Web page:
Yes, the USAF 83rd WEG operates various makes of the QF-4 as full scale target drones. They are flown in a manned configuration for systems checkout and maintence check flights (as well as for qualifying the folks that do those flights), but obviously they are unmanned for their final flights down range. There is a removable 2k lb bomb in the spine so the drone can be destroyed if need be, though this warhead is removed for the manned hops. They also use them to support the USAF Herititage Flight Demo. I briefed up to fly a QF-4E (good deal backseat ride), but unfortunately summer thunderstorms prevented us from launching for an entire day.....one of the bigger letdowns of my career. The guy who briefed me up gave me a real good flying qualities primer on the jet.....both of us being MacAir guys (him F-15A/C and me F/A-18C) he did a real detailed job of explaining the differences between what I'm used to and what the Phantom would have been. He had planned to have me wring it out at altitude and see how anemic it was in the 20-30k altitude range below 400 KIAS, and then go down on the deck and max perform it. The -E we were planning to fly had the maneuvering slats, and according to him, it was pretty eye watering down on the deck in thick air with the J79's in max blower, even compared to our respective steeds. One thing that I found to be a little less than confidence inspiring was the ejection seat configuration. There are like 3 different ways to jettison the canopy IIRC, with the primary being automatic seperation after pulling the handle. Unfortunately, if the canopy doesn't fire, neither does the seat due to a safety interconnect. So basically there are two manual ways to try and get the canopy off, and to the best of my knowledge, if either one works, you are by nature going to get hammered just due to the position your body needs to be in when you initiate one of those methods. There was also something about rotating on takeoff.....full aft stick is programmed in at rotation speed, which then blocks the guy in the back seat from reaching the lower primary ejection handle.......so he had briefed me to have my hands up and ready to pull the uppers. Long story short, I wasn't real confident that we would be able to get out alive if something happened right after takeoff, which I think has been anecdotally proven to some extent in historical mishaps in the Phantom.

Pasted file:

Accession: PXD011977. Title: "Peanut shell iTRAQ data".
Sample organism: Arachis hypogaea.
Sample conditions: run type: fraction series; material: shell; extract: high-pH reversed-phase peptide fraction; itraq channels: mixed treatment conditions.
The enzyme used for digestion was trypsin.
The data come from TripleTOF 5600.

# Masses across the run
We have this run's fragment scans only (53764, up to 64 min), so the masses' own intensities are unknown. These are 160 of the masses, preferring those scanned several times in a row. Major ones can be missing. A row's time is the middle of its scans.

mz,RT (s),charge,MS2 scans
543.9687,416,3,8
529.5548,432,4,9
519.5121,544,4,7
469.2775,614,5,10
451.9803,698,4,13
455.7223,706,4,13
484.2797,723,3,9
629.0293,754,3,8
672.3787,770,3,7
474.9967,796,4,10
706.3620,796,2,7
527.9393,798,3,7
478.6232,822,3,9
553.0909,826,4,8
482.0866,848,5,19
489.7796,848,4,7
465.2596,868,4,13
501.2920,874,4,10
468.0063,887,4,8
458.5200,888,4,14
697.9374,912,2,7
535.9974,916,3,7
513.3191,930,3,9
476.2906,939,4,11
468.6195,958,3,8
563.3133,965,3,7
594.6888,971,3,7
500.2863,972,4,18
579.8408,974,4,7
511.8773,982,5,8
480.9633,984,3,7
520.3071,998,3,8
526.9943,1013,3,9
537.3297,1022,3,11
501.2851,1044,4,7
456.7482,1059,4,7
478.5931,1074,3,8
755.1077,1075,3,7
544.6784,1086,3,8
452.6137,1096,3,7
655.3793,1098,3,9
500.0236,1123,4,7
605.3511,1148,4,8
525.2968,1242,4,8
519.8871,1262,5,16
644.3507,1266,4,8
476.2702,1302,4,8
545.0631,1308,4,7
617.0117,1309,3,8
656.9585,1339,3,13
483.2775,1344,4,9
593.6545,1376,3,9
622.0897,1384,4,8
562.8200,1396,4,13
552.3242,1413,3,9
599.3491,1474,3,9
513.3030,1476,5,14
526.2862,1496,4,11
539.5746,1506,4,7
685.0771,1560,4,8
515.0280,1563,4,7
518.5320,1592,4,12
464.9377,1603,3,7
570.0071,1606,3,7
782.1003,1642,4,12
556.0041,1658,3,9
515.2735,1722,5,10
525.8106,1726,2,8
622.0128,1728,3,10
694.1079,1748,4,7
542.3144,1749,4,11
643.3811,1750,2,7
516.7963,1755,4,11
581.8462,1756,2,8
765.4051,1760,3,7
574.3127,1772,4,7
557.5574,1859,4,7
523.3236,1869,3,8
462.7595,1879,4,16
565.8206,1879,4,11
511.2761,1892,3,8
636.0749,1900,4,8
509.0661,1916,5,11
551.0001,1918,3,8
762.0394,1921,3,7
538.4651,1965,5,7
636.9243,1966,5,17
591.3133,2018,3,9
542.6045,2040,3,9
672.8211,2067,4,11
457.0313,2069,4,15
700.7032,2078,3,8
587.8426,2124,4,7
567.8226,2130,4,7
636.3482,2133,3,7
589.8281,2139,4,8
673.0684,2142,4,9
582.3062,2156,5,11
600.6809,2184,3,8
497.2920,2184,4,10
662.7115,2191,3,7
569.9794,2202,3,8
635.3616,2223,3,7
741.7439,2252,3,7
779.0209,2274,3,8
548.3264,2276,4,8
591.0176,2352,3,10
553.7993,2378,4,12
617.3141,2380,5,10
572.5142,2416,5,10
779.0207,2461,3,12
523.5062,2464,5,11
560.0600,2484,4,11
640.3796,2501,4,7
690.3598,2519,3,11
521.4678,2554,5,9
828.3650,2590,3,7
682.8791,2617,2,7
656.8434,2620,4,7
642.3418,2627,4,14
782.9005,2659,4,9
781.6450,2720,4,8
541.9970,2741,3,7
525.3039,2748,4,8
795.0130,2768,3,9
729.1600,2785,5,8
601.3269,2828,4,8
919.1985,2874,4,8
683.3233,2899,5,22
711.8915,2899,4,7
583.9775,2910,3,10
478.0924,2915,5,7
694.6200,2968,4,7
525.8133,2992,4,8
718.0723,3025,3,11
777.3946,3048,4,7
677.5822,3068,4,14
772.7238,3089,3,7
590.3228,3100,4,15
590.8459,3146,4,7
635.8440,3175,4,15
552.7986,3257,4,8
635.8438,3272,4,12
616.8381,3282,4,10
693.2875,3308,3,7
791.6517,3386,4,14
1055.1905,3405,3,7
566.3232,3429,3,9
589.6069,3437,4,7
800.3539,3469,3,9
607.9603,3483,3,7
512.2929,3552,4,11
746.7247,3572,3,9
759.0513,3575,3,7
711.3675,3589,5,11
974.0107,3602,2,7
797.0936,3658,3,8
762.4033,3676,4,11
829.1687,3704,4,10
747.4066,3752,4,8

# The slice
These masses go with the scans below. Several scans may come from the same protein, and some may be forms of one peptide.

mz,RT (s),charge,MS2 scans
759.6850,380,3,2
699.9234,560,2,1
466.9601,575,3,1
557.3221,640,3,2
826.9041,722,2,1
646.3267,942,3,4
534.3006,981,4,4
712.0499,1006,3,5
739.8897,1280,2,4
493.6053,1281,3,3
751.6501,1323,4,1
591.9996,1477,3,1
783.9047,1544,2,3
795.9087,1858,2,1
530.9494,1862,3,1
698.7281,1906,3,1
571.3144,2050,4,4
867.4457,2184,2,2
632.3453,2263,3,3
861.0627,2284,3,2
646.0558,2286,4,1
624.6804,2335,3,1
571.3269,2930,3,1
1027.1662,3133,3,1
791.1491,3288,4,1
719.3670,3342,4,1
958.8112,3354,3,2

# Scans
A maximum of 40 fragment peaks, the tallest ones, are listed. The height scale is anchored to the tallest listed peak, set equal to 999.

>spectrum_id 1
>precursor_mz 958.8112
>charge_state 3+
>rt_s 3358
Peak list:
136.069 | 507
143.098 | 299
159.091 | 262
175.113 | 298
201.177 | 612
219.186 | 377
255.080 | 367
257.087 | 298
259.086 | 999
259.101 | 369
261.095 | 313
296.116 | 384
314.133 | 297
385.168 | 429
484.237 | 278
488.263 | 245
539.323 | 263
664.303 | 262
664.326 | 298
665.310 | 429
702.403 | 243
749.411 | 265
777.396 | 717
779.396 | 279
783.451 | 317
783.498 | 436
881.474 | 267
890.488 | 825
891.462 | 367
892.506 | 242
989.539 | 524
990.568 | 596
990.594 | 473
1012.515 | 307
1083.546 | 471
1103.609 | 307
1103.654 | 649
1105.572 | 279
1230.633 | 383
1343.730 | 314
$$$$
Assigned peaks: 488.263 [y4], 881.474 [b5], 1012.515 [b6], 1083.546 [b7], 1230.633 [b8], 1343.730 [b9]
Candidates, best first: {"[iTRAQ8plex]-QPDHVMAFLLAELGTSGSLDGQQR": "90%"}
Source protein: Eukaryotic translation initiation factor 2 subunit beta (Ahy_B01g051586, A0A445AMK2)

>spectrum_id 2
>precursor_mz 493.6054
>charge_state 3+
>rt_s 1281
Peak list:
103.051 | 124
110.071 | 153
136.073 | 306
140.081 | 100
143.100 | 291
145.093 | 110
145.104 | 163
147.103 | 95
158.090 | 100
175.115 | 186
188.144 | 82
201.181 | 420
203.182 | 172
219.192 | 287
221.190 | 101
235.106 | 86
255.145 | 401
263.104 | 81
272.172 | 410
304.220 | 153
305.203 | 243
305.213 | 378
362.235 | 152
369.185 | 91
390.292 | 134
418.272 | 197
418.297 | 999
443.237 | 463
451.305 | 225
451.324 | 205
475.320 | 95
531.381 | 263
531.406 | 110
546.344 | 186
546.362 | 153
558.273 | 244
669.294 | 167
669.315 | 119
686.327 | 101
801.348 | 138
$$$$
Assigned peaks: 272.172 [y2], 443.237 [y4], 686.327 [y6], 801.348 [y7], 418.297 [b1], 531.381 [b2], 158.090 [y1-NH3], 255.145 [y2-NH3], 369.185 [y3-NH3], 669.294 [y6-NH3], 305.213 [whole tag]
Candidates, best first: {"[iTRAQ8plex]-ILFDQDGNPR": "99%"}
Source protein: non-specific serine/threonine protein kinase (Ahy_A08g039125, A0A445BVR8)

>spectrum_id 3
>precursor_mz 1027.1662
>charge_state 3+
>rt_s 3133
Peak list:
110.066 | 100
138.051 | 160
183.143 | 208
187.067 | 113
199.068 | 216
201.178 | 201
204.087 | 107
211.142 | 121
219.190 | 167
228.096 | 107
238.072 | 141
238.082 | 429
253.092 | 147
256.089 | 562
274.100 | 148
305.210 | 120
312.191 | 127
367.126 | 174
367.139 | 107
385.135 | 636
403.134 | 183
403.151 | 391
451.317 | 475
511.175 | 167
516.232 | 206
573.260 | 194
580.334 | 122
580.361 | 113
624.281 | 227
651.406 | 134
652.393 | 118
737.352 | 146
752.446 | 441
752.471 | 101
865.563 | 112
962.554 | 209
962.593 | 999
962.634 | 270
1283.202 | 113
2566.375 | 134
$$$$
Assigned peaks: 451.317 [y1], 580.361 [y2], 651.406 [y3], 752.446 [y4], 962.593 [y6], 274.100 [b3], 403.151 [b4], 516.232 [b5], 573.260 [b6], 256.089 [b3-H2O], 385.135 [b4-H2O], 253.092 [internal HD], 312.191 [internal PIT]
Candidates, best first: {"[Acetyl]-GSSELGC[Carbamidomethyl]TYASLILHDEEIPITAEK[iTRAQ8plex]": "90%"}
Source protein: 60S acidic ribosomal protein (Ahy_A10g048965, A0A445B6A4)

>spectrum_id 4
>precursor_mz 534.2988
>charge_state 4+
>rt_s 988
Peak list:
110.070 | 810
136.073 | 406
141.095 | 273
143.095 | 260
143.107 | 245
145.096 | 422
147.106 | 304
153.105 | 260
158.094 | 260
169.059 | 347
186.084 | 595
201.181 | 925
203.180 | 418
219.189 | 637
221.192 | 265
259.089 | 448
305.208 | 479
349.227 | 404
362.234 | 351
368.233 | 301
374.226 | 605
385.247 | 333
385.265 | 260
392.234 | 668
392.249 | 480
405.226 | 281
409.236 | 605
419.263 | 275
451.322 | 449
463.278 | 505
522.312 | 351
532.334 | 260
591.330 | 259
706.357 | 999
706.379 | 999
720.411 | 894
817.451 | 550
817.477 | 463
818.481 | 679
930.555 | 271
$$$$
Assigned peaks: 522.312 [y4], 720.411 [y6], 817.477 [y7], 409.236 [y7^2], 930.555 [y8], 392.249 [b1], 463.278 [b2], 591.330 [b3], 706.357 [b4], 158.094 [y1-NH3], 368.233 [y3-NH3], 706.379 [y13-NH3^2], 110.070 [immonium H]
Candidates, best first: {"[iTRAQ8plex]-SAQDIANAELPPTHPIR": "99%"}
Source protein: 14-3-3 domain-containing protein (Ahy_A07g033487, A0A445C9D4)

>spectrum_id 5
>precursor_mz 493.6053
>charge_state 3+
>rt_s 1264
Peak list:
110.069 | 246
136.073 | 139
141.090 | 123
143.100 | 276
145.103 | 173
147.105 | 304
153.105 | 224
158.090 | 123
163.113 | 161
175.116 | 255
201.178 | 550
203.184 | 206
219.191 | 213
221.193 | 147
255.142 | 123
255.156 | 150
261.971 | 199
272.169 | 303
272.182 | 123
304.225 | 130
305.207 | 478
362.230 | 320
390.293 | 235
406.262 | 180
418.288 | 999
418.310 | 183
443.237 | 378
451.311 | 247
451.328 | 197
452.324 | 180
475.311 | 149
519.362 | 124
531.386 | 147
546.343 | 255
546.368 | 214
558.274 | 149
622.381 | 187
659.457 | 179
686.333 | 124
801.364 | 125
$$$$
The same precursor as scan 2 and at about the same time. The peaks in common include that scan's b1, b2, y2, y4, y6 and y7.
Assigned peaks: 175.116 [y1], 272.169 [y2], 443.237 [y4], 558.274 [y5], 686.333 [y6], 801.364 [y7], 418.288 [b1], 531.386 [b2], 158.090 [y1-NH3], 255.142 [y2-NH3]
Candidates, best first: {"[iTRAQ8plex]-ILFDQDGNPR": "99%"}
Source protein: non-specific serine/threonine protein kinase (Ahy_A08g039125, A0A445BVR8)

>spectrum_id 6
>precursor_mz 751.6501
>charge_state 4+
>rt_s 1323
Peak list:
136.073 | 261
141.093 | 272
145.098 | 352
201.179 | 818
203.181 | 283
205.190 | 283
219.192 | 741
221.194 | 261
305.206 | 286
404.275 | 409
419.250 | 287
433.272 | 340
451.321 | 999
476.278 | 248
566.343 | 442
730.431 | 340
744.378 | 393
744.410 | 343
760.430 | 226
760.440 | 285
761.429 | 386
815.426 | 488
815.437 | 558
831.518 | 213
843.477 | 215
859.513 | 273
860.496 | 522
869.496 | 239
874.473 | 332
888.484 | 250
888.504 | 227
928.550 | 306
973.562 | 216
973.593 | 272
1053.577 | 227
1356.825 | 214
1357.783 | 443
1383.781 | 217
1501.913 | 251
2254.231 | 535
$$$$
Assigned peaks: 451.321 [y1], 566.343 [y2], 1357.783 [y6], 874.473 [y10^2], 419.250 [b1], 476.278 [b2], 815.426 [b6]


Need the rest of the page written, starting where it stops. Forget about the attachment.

Last edited by 35 AoA; 22nd January 2013 at 03:58.
I've found more about that 53rd Weapons Evaluation Group ;
(this year, the QF-4's will be replaced by QF-16's !)
friendly yours, Etienne
from an article of Feb '2009 ;
The Mikoyan-Gurevich MiG-17 and its Chinese Shenyang J-5 (Jianjiji-5 - Fighter-5) clone was the East’s answer to the F-86. Of the 10,367 that left the assembly lines an estimated 500 are still held in service around the world. The Air Forces of Russia, Cuba, China, North Korea, Tanzania, Pakistan and Angola are known to still possess somewhat working models although they are not seen anymore as front-line fighters. It first flew in 1950, giving the design a lifespan of currently 59 years in active service and counting.
However the award for the longest life of a jet fighter design (narrowly) goes to the MiG-15. Built from a wholly-Sovet design with German WWII influence and Britain’s famous reverse-engineered Rolls-Royce Nene jet engine MiG-15 took to the sky and shocked the world December 31, 1948. It soon became famous while fighting in China and Korea. It was there that it was on the wrong side of the the first all-jet, air-to-air kill in history over “Mig Alley”. Some 18,000 of the jets were manufactured and they served in almost every Eastern bloc ally air force. Replaced as a front-line fighter by the 1960s it was the East’s primary advanced jet trainer. After the Berlin wall came down the old stubby MiG-15 was retired and hundreds of examples have been seen on four continents rusting away on forgotten grass-covered tarmacs. Albania retired the last combat versions in 2005 while both China and North Korea still own (and fly) a few as trainers. The 2009 Flight International Directory of World Aircraft also lists a handful of combat capable MiG-15's in the airforces of Syria, The Congo, Guinea and Guinea-Bissau. Bottom line is that about 100 of the 61- year-old MiG-15 design fighters are still flying with no less than a half-dozen airforces.
Read more at Suite101: Oldest Fighter Jets Still in Service | Suite101 http://suite101.com/article/oldest-f...#ixzz2IpYQ6ozH